This Year, Organize Your Energy

A woman adjusting her programmable thermostat
A programmable thermostat can help you reduce energy use when you don’t need to be heating or cooling your home. Photo Credit: Consumers Energy

By Pat Keegan and Brad Thiessen

For many, 2020 brought financial hardships, so finding new ways to save money is important in beginning the new year off right. Saving energy at home to lower your monthly bills is a good start. Here are a few simple tips to help you get organized and start an achievable path to saving energy. First, take a look at these three important steps when considering energy efficiency projects: information gathering, planning and taking action.

Start by gathering information.
Begin by reviewing your past energy bills. Knowing how and when you use energy can help you decide how ambitious your plan should be. If you have questions about your past bills or energy use, give your electric co-op a call –– they’re available to help you understand your energy bills. Your co-op may also offer a free app that can show you exact data about your home energy use.

Next, visit your electric co-op’s website to see if they offer additional assistance, like energy improvement rebates, free energy audits or other special rates and programs.

Finally, the most important step is to schedule an energy audit or conduct an online energy audit. (Remember: your electric co-op may offer free audits.) If you plan to live in your home for many years to come, hiring an energy auditor may be the best investment you can make. An energy auditor can tell you which energy efficiency actions will save you the most money or provide the biggest improvement in comfort. If you’re looking for a faster, DIY (socially distanced) method, try an online energy audit like’s Home Energy Yardstick.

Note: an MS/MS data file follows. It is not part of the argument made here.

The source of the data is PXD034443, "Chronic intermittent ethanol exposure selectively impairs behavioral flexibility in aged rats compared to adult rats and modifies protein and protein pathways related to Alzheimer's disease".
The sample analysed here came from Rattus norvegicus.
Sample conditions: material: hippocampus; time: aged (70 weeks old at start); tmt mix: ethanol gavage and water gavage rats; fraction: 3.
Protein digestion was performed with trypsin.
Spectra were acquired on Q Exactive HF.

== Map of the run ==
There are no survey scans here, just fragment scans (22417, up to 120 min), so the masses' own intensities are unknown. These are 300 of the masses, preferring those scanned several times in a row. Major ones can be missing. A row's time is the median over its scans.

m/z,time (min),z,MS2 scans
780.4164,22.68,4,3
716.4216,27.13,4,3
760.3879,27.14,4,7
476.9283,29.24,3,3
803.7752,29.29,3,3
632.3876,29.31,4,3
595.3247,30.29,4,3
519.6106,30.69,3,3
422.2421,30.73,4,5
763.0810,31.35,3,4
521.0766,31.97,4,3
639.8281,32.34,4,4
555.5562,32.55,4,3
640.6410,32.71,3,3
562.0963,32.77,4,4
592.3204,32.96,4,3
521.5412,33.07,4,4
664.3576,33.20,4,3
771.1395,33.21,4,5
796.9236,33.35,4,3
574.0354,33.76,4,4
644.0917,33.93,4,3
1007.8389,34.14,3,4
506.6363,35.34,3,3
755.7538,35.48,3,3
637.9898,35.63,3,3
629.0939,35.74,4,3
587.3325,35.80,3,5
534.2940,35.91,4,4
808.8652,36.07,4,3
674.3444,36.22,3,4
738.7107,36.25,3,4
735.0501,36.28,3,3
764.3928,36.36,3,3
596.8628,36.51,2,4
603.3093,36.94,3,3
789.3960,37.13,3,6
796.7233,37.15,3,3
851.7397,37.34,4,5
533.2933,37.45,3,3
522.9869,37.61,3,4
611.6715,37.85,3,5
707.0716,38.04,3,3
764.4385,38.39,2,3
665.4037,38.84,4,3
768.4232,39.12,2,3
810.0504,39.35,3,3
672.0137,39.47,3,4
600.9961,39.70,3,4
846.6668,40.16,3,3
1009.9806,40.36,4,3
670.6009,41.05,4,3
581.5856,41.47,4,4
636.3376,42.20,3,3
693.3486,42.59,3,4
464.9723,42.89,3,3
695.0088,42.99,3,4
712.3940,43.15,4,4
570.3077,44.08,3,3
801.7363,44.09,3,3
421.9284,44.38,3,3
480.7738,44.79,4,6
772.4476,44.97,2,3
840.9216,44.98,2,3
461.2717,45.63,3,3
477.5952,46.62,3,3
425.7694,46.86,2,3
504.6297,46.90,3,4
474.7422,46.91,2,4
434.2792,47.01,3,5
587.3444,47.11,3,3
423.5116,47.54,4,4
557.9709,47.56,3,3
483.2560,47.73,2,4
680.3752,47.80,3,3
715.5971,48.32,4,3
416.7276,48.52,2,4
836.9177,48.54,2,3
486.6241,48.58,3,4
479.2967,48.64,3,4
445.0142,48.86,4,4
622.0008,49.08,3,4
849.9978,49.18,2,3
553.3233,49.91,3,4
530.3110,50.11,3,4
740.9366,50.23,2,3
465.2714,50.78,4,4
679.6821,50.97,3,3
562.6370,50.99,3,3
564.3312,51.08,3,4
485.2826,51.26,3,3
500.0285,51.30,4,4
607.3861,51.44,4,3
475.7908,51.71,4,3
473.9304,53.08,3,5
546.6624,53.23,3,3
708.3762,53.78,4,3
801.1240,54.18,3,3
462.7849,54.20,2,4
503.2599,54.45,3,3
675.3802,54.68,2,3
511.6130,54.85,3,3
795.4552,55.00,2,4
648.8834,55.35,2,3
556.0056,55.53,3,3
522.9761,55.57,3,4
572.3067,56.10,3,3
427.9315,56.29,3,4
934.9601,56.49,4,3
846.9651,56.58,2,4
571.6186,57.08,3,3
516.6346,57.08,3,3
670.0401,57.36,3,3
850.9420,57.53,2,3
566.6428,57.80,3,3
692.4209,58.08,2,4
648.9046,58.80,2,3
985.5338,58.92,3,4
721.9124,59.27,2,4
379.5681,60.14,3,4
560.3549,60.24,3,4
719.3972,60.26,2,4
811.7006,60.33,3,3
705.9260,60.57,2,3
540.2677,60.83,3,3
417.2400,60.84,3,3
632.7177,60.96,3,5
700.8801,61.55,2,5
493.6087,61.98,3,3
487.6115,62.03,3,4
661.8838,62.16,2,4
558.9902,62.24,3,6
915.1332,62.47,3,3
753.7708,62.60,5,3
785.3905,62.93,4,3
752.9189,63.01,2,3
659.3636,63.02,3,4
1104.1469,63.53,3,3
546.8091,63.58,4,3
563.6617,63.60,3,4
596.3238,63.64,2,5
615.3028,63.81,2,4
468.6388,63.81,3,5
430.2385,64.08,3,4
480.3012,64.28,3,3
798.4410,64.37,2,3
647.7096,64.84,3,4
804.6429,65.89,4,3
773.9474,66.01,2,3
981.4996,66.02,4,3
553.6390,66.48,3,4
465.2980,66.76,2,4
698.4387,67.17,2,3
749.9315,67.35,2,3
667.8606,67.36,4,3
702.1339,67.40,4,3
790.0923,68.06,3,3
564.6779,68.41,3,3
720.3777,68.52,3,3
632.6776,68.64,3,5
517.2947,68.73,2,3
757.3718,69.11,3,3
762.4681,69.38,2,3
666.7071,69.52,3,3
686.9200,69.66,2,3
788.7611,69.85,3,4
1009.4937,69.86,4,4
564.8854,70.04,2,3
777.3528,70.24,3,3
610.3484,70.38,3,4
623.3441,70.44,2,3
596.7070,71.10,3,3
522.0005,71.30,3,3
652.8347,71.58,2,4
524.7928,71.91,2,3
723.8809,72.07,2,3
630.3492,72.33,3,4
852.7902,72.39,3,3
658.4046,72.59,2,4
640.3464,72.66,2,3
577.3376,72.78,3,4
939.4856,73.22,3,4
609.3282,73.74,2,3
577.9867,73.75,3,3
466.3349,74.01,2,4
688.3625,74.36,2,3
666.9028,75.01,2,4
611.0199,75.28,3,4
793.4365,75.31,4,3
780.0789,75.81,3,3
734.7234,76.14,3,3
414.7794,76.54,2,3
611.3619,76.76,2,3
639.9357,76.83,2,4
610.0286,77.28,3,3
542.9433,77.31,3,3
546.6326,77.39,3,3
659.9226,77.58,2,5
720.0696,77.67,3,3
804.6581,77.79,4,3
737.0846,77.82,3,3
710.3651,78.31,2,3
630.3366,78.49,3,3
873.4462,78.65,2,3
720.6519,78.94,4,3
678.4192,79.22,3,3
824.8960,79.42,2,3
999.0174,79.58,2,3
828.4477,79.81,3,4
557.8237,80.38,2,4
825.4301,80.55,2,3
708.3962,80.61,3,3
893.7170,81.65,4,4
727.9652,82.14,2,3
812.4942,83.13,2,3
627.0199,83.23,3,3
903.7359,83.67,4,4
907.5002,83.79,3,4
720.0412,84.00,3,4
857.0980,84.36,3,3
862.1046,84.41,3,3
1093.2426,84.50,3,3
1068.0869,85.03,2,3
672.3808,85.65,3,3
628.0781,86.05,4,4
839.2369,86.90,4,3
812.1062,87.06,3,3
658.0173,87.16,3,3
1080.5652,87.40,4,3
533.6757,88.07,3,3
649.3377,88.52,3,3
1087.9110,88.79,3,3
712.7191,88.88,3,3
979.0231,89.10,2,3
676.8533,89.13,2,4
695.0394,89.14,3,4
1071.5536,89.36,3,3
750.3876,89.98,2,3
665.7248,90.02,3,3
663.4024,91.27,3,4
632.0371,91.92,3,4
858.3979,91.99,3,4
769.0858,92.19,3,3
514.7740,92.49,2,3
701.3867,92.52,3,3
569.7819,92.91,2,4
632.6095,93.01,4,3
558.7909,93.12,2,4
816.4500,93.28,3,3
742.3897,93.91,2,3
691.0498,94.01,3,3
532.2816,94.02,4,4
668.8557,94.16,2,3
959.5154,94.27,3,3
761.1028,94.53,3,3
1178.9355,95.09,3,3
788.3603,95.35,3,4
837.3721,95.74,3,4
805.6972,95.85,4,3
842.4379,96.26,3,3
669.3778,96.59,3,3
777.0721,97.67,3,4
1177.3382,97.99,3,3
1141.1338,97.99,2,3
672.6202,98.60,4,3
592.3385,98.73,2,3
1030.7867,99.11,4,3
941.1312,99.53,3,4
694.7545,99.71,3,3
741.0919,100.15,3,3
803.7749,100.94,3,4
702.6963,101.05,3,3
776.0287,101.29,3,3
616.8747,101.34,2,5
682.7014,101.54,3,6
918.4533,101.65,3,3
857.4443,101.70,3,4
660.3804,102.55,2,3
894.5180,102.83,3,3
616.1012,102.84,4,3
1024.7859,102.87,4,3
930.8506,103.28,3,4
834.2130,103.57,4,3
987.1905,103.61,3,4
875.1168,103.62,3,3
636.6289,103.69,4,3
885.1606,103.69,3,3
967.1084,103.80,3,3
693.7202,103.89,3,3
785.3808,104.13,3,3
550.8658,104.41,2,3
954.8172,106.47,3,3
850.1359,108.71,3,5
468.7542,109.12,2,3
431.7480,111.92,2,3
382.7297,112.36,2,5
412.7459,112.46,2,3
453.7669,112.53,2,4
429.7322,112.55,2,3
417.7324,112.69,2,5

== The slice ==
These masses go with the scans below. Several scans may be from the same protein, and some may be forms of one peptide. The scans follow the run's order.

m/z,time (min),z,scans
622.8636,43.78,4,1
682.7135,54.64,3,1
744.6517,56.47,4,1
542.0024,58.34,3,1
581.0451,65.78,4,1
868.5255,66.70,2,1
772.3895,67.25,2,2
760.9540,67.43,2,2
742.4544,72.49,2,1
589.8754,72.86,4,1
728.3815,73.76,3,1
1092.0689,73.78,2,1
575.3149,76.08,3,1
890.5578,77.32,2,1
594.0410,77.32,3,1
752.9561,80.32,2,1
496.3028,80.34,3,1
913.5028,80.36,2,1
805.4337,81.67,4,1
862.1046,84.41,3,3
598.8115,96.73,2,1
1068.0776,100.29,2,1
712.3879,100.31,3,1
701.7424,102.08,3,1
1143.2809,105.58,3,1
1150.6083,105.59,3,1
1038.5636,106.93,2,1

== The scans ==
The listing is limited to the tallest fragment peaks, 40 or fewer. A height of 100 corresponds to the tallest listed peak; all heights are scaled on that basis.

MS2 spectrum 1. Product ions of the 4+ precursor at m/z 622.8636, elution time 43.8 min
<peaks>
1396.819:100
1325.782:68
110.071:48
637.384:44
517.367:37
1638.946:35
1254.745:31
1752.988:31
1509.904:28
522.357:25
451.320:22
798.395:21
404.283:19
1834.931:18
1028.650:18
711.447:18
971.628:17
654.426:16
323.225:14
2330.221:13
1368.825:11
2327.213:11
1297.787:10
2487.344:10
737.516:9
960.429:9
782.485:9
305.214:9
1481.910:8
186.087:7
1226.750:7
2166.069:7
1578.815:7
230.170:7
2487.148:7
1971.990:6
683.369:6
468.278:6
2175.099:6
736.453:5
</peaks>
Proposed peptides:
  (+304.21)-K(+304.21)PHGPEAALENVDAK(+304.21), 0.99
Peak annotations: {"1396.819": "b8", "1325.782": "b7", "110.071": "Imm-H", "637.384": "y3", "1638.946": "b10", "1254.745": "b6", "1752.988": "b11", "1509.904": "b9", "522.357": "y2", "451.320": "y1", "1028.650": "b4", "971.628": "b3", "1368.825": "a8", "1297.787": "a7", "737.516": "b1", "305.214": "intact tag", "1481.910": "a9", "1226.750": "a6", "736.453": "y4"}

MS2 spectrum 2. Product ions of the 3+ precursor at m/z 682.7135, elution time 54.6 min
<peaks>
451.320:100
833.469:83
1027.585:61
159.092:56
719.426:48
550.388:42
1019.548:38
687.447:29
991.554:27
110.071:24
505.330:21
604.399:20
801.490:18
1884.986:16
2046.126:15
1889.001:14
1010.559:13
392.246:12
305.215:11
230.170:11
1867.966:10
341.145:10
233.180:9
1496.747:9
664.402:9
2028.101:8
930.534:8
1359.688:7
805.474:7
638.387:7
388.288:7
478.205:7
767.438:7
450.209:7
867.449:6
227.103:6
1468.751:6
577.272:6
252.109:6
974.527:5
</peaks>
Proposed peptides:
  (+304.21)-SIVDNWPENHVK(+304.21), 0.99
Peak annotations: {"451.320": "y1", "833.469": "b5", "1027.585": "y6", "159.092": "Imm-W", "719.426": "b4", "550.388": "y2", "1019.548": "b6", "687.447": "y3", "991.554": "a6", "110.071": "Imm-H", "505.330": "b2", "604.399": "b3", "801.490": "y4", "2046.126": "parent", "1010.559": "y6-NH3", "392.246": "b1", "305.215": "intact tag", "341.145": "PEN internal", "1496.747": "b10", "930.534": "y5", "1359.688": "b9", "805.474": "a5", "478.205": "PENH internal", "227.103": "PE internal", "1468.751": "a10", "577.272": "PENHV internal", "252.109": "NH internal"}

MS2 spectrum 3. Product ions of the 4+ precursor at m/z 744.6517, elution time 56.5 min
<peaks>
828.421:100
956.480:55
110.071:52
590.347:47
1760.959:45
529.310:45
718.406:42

Develop a plan.
Now that you gathered the information you need, you can develop a plan. It can be simple or more comprehensive. If your priority is cutting energy costs, you can select the measure that will deliver the most savings. Maybe you’re already planning to do work on your home, such as roofing or renovating, and you can incorporate energy efficiency strategies into that project. To complete your plan, you’ll likely need to check with local contractors or suppliers about costs.

Take action.
Now that your planning is done, it’s time to take action. If you’re tackling any major energy efficiency projects that require a contractor, remember to do your research and hire a licensed, reputable professional.

In addition to energy efficiency projects and upgrades, there are other ways you can get organized to save energy:
Replace filters regularly. A clean filter can improve the performance of your heating and cooling system, and reduce the electricity needed to pump air through your ductwork. Replace the filter now if it’s been a while, then set a reminder on your phone, online calendar or paper calendar for the next replacement. Filters should be replaced every month if you’re using an inexpensive filter, or every three months if you’re using a higher-quality filter. A better filter will do a better job and last longer.
Program your thermostat. Heating and cooling your home account for the most energy use, so setting your thermostat to match your lifestyle can make a major difference. If you don’t have a programmable or smart thermostat, get in the habit of manually adjusting your thermostat throughout the day or setting it to the most energy efficient setting when you’re away.
Label the circuits in your breaker box. It may not reduce your energy use, but it’s an easy way to get organized and will save a lot of headaches down the line.

We hope by taking a little time to complete these steps, you’ll be well on your way to a more energy efficient 2021!

Pat Keegan and Brad Thiessen of Collaborative Efficiency write on energy efficiency topics for the National Rural Electric Cooperative Association, the national trade association representing more than 900 local electric cooperatives. From growing suburbs to remote farming communities, electric co-ops serve as engines of economic development for 42 million Americans across 56% of the nation’s landscape. For additional energy tips and information on Collaborative Efficiency visit